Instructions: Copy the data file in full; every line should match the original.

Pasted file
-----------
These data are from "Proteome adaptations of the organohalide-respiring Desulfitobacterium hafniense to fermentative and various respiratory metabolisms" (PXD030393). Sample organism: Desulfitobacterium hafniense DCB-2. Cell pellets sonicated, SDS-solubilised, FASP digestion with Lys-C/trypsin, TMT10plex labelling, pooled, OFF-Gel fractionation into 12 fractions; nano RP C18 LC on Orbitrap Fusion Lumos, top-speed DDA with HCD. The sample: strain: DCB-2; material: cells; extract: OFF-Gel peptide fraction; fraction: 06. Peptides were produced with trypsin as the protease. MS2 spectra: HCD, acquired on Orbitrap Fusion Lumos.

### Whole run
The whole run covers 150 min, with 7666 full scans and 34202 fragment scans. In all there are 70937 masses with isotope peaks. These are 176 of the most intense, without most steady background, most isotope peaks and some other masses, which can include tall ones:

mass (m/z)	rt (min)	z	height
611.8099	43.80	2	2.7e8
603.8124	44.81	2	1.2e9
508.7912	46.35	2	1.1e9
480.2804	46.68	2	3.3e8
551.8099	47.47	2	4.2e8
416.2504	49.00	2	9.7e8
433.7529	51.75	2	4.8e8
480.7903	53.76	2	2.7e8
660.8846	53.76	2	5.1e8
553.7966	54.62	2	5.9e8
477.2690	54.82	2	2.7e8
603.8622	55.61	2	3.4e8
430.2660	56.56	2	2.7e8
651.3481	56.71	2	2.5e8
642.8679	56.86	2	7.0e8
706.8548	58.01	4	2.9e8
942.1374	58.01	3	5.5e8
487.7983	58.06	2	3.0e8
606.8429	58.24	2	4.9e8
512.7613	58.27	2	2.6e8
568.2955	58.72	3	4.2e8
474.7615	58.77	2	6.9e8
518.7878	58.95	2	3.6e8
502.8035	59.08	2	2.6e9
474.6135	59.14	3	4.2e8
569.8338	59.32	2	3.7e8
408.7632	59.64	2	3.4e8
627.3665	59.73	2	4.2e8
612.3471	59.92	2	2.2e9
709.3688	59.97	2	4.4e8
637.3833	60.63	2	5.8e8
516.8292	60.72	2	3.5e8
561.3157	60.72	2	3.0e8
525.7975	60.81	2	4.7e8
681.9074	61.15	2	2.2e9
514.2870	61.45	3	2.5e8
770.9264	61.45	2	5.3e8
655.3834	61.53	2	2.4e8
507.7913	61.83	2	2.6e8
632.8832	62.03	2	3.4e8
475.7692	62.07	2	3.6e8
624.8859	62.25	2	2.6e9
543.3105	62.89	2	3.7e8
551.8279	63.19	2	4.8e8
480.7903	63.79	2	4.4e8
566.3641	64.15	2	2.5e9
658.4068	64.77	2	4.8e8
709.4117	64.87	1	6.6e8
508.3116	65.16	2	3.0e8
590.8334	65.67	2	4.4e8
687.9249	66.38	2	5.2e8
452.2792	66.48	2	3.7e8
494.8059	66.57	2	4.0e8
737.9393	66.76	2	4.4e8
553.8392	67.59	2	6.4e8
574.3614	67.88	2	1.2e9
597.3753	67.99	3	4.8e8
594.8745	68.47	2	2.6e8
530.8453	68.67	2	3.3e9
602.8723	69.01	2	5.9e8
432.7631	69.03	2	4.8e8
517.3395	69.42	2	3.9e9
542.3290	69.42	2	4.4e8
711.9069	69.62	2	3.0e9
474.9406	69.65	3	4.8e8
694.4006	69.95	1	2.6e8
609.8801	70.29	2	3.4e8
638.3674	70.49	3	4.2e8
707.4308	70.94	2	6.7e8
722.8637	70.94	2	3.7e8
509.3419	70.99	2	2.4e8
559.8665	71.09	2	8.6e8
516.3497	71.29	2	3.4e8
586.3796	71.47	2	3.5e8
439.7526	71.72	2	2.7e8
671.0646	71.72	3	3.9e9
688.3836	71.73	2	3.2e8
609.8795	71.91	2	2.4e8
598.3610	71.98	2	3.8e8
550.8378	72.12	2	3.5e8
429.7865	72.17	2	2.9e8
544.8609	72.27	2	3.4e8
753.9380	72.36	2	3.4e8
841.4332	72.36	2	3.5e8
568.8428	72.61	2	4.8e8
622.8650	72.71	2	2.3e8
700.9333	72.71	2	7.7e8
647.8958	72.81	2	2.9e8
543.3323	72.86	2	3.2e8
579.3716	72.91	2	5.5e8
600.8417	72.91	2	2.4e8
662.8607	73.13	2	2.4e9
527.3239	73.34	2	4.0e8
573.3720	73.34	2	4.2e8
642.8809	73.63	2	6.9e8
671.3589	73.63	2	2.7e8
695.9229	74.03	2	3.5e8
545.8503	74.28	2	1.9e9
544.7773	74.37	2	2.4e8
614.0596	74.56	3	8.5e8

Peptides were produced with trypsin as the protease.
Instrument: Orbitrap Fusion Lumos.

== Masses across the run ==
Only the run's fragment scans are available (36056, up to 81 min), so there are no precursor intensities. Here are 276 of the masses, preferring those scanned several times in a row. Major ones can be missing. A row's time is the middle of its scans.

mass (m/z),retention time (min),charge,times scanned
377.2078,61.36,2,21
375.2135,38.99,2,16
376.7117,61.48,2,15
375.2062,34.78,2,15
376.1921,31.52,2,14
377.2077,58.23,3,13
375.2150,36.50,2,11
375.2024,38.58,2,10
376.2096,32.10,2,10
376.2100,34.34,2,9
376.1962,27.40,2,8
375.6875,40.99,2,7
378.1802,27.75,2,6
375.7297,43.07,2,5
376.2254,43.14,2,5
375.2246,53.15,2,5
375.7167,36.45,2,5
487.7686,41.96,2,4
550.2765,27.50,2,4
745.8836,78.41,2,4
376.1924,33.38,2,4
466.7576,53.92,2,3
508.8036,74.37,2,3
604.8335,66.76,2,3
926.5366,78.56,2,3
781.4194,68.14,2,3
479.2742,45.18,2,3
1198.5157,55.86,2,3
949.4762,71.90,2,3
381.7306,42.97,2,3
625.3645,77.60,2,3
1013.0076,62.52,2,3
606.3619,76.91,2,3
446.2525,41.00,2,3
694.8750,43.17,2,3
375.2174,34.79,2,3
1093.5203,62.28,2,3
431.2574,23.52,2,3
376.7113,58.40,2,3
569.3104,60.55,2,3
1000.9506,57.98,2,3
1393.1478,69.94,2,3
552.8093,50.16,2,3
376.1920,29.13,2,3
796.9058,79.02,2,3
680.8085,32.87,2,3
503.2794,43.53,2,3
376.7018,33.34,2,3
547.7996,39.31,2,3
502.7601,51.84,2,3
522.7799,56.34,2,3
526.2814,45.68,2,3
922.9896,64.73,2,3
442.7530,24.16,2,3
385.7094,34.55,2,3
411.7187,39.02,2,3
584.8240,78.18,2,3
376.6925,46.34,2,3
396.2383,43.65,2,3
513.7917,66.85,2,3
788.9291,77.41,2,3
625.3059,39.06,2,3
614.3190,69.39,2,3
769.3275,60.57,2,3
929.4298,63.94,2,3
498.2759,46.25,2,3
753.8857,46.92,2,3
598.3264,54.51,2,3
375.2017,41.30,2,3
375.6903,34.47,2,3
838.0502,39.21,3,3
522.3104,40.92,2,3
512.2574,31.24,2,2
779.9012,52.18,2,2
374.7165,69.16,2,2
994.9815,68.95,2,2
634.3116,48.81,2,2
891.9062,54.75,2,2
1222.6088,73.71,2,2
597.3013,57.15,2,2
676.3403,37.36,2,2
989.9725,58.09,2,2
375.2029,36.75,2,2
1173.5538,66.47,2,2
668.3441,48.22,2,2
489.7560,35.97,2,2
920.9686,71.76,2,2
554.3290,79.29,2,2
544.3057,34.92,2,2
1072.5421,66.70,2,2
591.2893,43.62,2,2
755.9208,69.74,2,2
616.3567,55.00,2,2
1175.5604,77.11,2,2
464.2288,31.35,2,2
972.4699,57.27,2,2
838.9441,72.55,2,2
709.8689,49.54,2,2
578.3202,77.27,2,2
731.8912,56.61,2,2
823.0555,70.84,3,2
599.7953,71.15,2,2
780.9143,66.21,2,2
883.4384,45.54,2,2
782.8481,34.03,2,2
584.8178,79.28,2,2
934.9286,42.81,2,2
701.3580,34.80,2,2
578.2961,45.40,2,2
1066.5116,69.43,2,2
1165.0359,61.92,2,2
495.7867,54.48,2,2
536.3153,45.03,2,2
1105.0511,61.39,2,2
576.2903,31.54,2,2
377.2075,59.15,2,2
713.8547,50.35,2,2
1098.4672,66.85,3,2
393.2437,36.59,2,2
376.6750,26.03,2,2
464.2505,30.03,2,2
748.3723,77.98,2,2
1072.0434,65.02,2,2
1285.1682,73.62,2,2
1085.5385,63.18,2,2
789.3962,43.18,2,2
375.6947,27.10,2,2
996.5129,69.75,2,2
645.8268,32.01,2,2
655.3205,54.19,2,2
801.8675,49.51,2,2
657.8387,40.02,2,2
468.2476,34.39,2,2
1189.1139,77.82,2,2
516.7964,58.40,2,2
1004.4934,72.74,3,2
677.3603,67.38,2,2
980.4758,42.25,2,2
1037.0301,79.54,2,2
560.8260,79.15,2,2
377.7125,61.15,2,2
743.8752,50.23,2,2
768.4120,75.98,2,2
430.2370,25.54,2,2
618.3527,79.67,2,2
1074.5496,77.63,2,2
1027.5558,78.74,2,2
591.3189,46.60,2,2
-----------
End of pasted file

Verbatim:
These data are from "Proteome adaptations of the organohalide-respiring Desulfitobacterium hafniense to fermentative and various respiratory metabolisms" (PXD030393). Sample organism: Desulfitobacterium hafniense DCB-2. Cell pellets sonicated, SDS-solubilised, FASP digestion with Lys-C/trypsin, TMT10plex labelling, pooled, OFF-Gel fractionation into 12 fractions; nano RP C18 LC on Orbitrap Fusion Lumos, top-speed DDA with HCD. The sample: strain: DCB-2; material: cells; extract: OFF-Gel peptide fraction; fraction: 06. Peptides were produced with trypsin as the protease. MS2 spectra: HCD, acquired on Orbitrap Fusion Lumos.

### Whole run
The whole run covers 150 min, with 7666 full scans and 34202 fragment scans. In all there are 70937 masses with isotope peaks. These are 176 of the most intense, without most steady background, most isotope peaks and some other masses, which can include tall ones:

mass (m/z)	rt (min)	z	height
611.8099	43.80	2	2.7e8
603.8124	44.81	2	1.2e9
508.7912	46.35	2	1.1e9
480.2804	46.68	2	3.3e8
551.8099	47.47	2	4.2e8
416.2504	49.00	2	9.7e8
433.7529	51.75	2	4.8e8
480.7903	53.76	2	2.7e8
660.8846	53.76	2	5.1e8
553.7966	54.62	2	5.9e8
477.2690	54.82	2	2.7e8
603.8622	55.61	2	3.4e8
430.2660	56.56	2	2.7e8
651.3481	56.71	2	2.5e8
642.8679	56.86	2	7.0e8
706.8548	58.01	4	2.9e8
942.1374	58.01	3	5.5e8
487.7983	58.06	2	3.0e8
606.8429	58.24	2	4.9e8
512.7613	58.27	2	2.6e8
568.2955	58.72	3	4.2e8
474.7615	58.77	2	6.9e8
518.7878	58.95	2	3.6e8
502.8035	59.08	2	2.6e9
474.6135	59.14	3	4.2e8
569.8338	59.32	2	3.7e8
408.7632	59.64	2	3.4e8
627.3665	59.73	2	4.2e8
612.3471	59.92	2	2.2e9
709.3688	59.97	2	4.4e8
637.3833	60.63	2	5.8e8
516.8292	60.72	2	3.5e8
561.3157	60.72	2	3.0e8
525.7975	60.81	2	4.7e8
681.9074	61.15	2	2.2e9
514.2870	61.45	3	2.5e8
770.9264	61.45	2	5.3e8
655.3834	61.53	2	2.4e8
507.7913	61.83	2	2.6e8
632.8832	62.03	2	3.4e8
475.7692	62.07	2	3.6e8
624.8859	62.25	2	2.6e9
543.3105	62.89	2	3.7e8
551.8279	63.19	2	4.8e8
480.7903	63.79	2	4.4e8
566.3641	64.15	2	2.5e9
658.4068	64.77	2	4.8e8
709.4117	64.87	1	6.6e8
508.3116	65.16	2	3.0e8
590.8334	65.67	2	4.4e8
687.9249	66.38	2	5.2e8
452.2792	66.48	2	3.7e8
494.8059	66.57	2	4.0e8
737.9393	66.76	2	4.4e8
553.8392	67.59	2	6.4e8
574.3614	67.88	2	1.2e9
597.3753	67.99	3	4.8e8
594.8745	68.47	2	2.6e8
530.8453	68.67	2	3.3e9
602.8723	69.01	2	5.9e8
432.7631	69.03	2	4.8e8
517.3395	69.42	2	3.9e9
542.3290	69.42	2	4.4e8
711.9069	69.62	2	3.0e9
474.9406	69.65	3	4.8e8
694.4006	69.95	1	2.6e8
609.8801	70.29	2	3.4e8
638.3674	70.49	3	4.2e8
707.4308	70.94	2	6.7e8
722.8637	70.94	2	3.7e8
509.3419	70.99	2	2.4e8
559.8665	71.09	2	8.6e8
516.3497	71.29	2	3.4e8
586.3796	71.47	2	3.5e8
439.7526	71.72	2	2.7e8
671.0646	71.72	3	3.9e9
688.3836	71.73	2	3.2e8
609.8795	71.91	2	2.4e8
598.3610	71.98	2	3.8e8
550.8378	72.12	2	3.5e8
429.7865	72.17	2	2.9e8
544.8609	72.27	2	3.4e8
753.9380	72.36	2	3.4e8
841.4332	72.36	2	3.5e8
568.8428	72.61	2	4.8e8
622.8650	72.71	2	2.3e8
700.9333	72.71	2	7.7e8
647.8958	72.81	2	2.9e8
543.3323	72.86	2	3.2e8
579.3716	72.91	2	5.5e8
600.8417	72.91	2	2.4e8
662.8607	73.13	2	2.4e9
527.3239	73.34	2	4.0e8
573.3720	73.34	2	4.2e8
642.8809	73.63	2	6.9e8
671.3589	73.63	2	2.7e8
695.9229	74.03	2	3.5e8
545.8503	74.28	2	1.9e9
544.7773	74.37	2	2.4e8
614.0596	74.56	3	8.5e8

Peptides were produced with trypsin as the protease.
Instrument: Orbitrap Fusion Lumos.

== Masses across the run ==
Only the run's fragment scans are available (36056, up to 81 min), so there are no precursor intensities. Here are 276 of the masses, preferring those scanned several times in a row. Major ones can be missing. A row's time is the middle of its scans.

mass (m/z),retention time (min),charge,times scanned
377.2078,61.36,2,21
375.2135,38.99,2,16
376.7117,61.48,2,15
375.2062,34.78,2,15
376.1921,31.52,2,14
377.2077,58.23,3,13
375.2150,36.50,2,11
375.2024,38.58,2,10
376.2096,32.10,2,10
376.2100,34.34,2,9
376.1962,27.40,2,8
375.6875,40.99,2,7
378.1802,27.75,2,6
375.7297,43.07,2,5
376.2254,43.14,2,5
375.2246,53.15,2,5
375.7167,36.45,2,5
487.7686,41.96,2,4
550.2765,27.50,2,4
745.8836,78.41,2,4
376.1924,33.38,2,4
466.7576,53.92,2,3
508.8036,74.37,2,3
604.8335,66.76,2,3
926.5366,78.56,2,3
781.4194,68.14,2,3
479.2742,45.18,2,3
1198.5157,55.86,2,3
949.4762,71.90,2,3
381.7306,42.97,2,3
625.3645,77.60,2,3
1013.0076,62.52,2,3
606.3619,76.91,2,3
446.2525,41.00,2,3
694.8750,43.17,2,3
375.2174,34.79,2,3
1093.5203,62.28,2,3
431.2574,23.52,2,3
376.7113,58.40,2,3
569.3104,60.55,2,3
1000.9506,57.98,2,3
1393.1478,69.94,2,3
552.8093,50.16,2,3
376.1920,29.13,2,3
796.9058,79.02,2,3
680.8085,32.87,2,3
503.2794,43.53,2,3
376.7018,33.34,2,3
547.7996,39.31,2,3
502.7601,51.84,2,3
522.7799,56.34,2,3
526.2814,45.68,2,3
922.9896,64.73,2,3
442.7530,24.16,2,3
385.7094,34.55,2,3
411.7187,39.02,2,3
584.8240,78.18,2,3
376.6925,46.34,2,3
396.2383,43.65,2,3
513.7917,66.85,2,3
788.9291,77.41,2,3
625.3059,39.06,2,3
614.3190,69.39,2,3
769.3275,60.57,2,3
929.4298,63.94,2,3
498.2759,46.25,2,3
753.8857,46.92,2,3
598.3264,54.51,2,3
375.2017,41.30,2,3
375.6903,34.47,2,3
838.0502,39.21,3,3
522.3104,40.92,2,3
512.2574,31.24,2,2
779.9012,52.18,2,2
374.7165,69.16,2,2
994.9815,68.95,2,2
634.3116,48.81,2,2
891.9062,54.75,2,2
1222.6088,73.71,2,2
597.3013,57.15,2,2
676.3403,37.36,2,2
989.9725,58.09,2,2
375.2029,36.75,2,2
1173.5538,66.47,2,2
668.3441,48.22,2,2
489.7560,35.97,2,2
920.9686,71.76,2,2
554.3290,79.29,2,2
544.3057,34.92,2,2
1072.5421,66.70,2,2
591.2893,43.62,2,2
755.9208,69.74,2,2
616.3567,55.00,2,2
1175.5604,77.11,2,2
464.2288,31.35,2,2
972.4699,57.27,2,2
838.9441,72.55,2,2
709.8689,49.54,2,2
578.3202,77.27,2,2
731.8912,56.61,2,2
823.0555,70.84,3,2
599.7953,71.15,2,2
780.9143,66.21,2,2
883.4384,45.54,2,2
782.8481,34.03,2,2
584.8178,79.28,2,2
934.9286,42.81,2,2
701.3580,34.80,2,2
578.2961,45.40,2,2
1066.5116,69.43,2,2
1165.0359,61.92,2,2
495.7867,54.48,2,2
536.3153,45.03,2,2
1105.0511,61.39,2,2
576.2903,31.54,2,2
377.2075,59.15,2,2
713.8547,50.35,2,2
1098.4672,66.85,3,2
393.2437,36.59,2,2
376.6750,26.03,2,2
464.2505,30.03,2,2
748.3723,77.98,2,2
1072.0434,65.02,2,2
1285.1682,73.62,2,2
1085.5385,63.18,2,2
789.3962,43.18,2,2
375.6947,27.10,2,2
996.5129,69.75,2,2
645.8268,32.01,2,2
655.3205,54.19,2,2
801.8675,49.51,2,2
657.8387,40.02,2,2
468.2476,34.39,2,2
1189.1139,77.82,2,2
516.7964,58.40,2,2
1004.4934,72.74,3,2
677.3603,67.38,2,2
980.4758,42.25,2,2
1037.0301,79.54,2,2
560.8260,79.15,2,2
377.7125,61.15,2,2
743.8752,50.23,2,2
768.4120,75.98,2,2
430.2370,25.54,2,2
618.3527,79.67,2,2
1074.5496,77.63,2,2
1027.5558,78.74,2,2
591.3189,46.60,2,2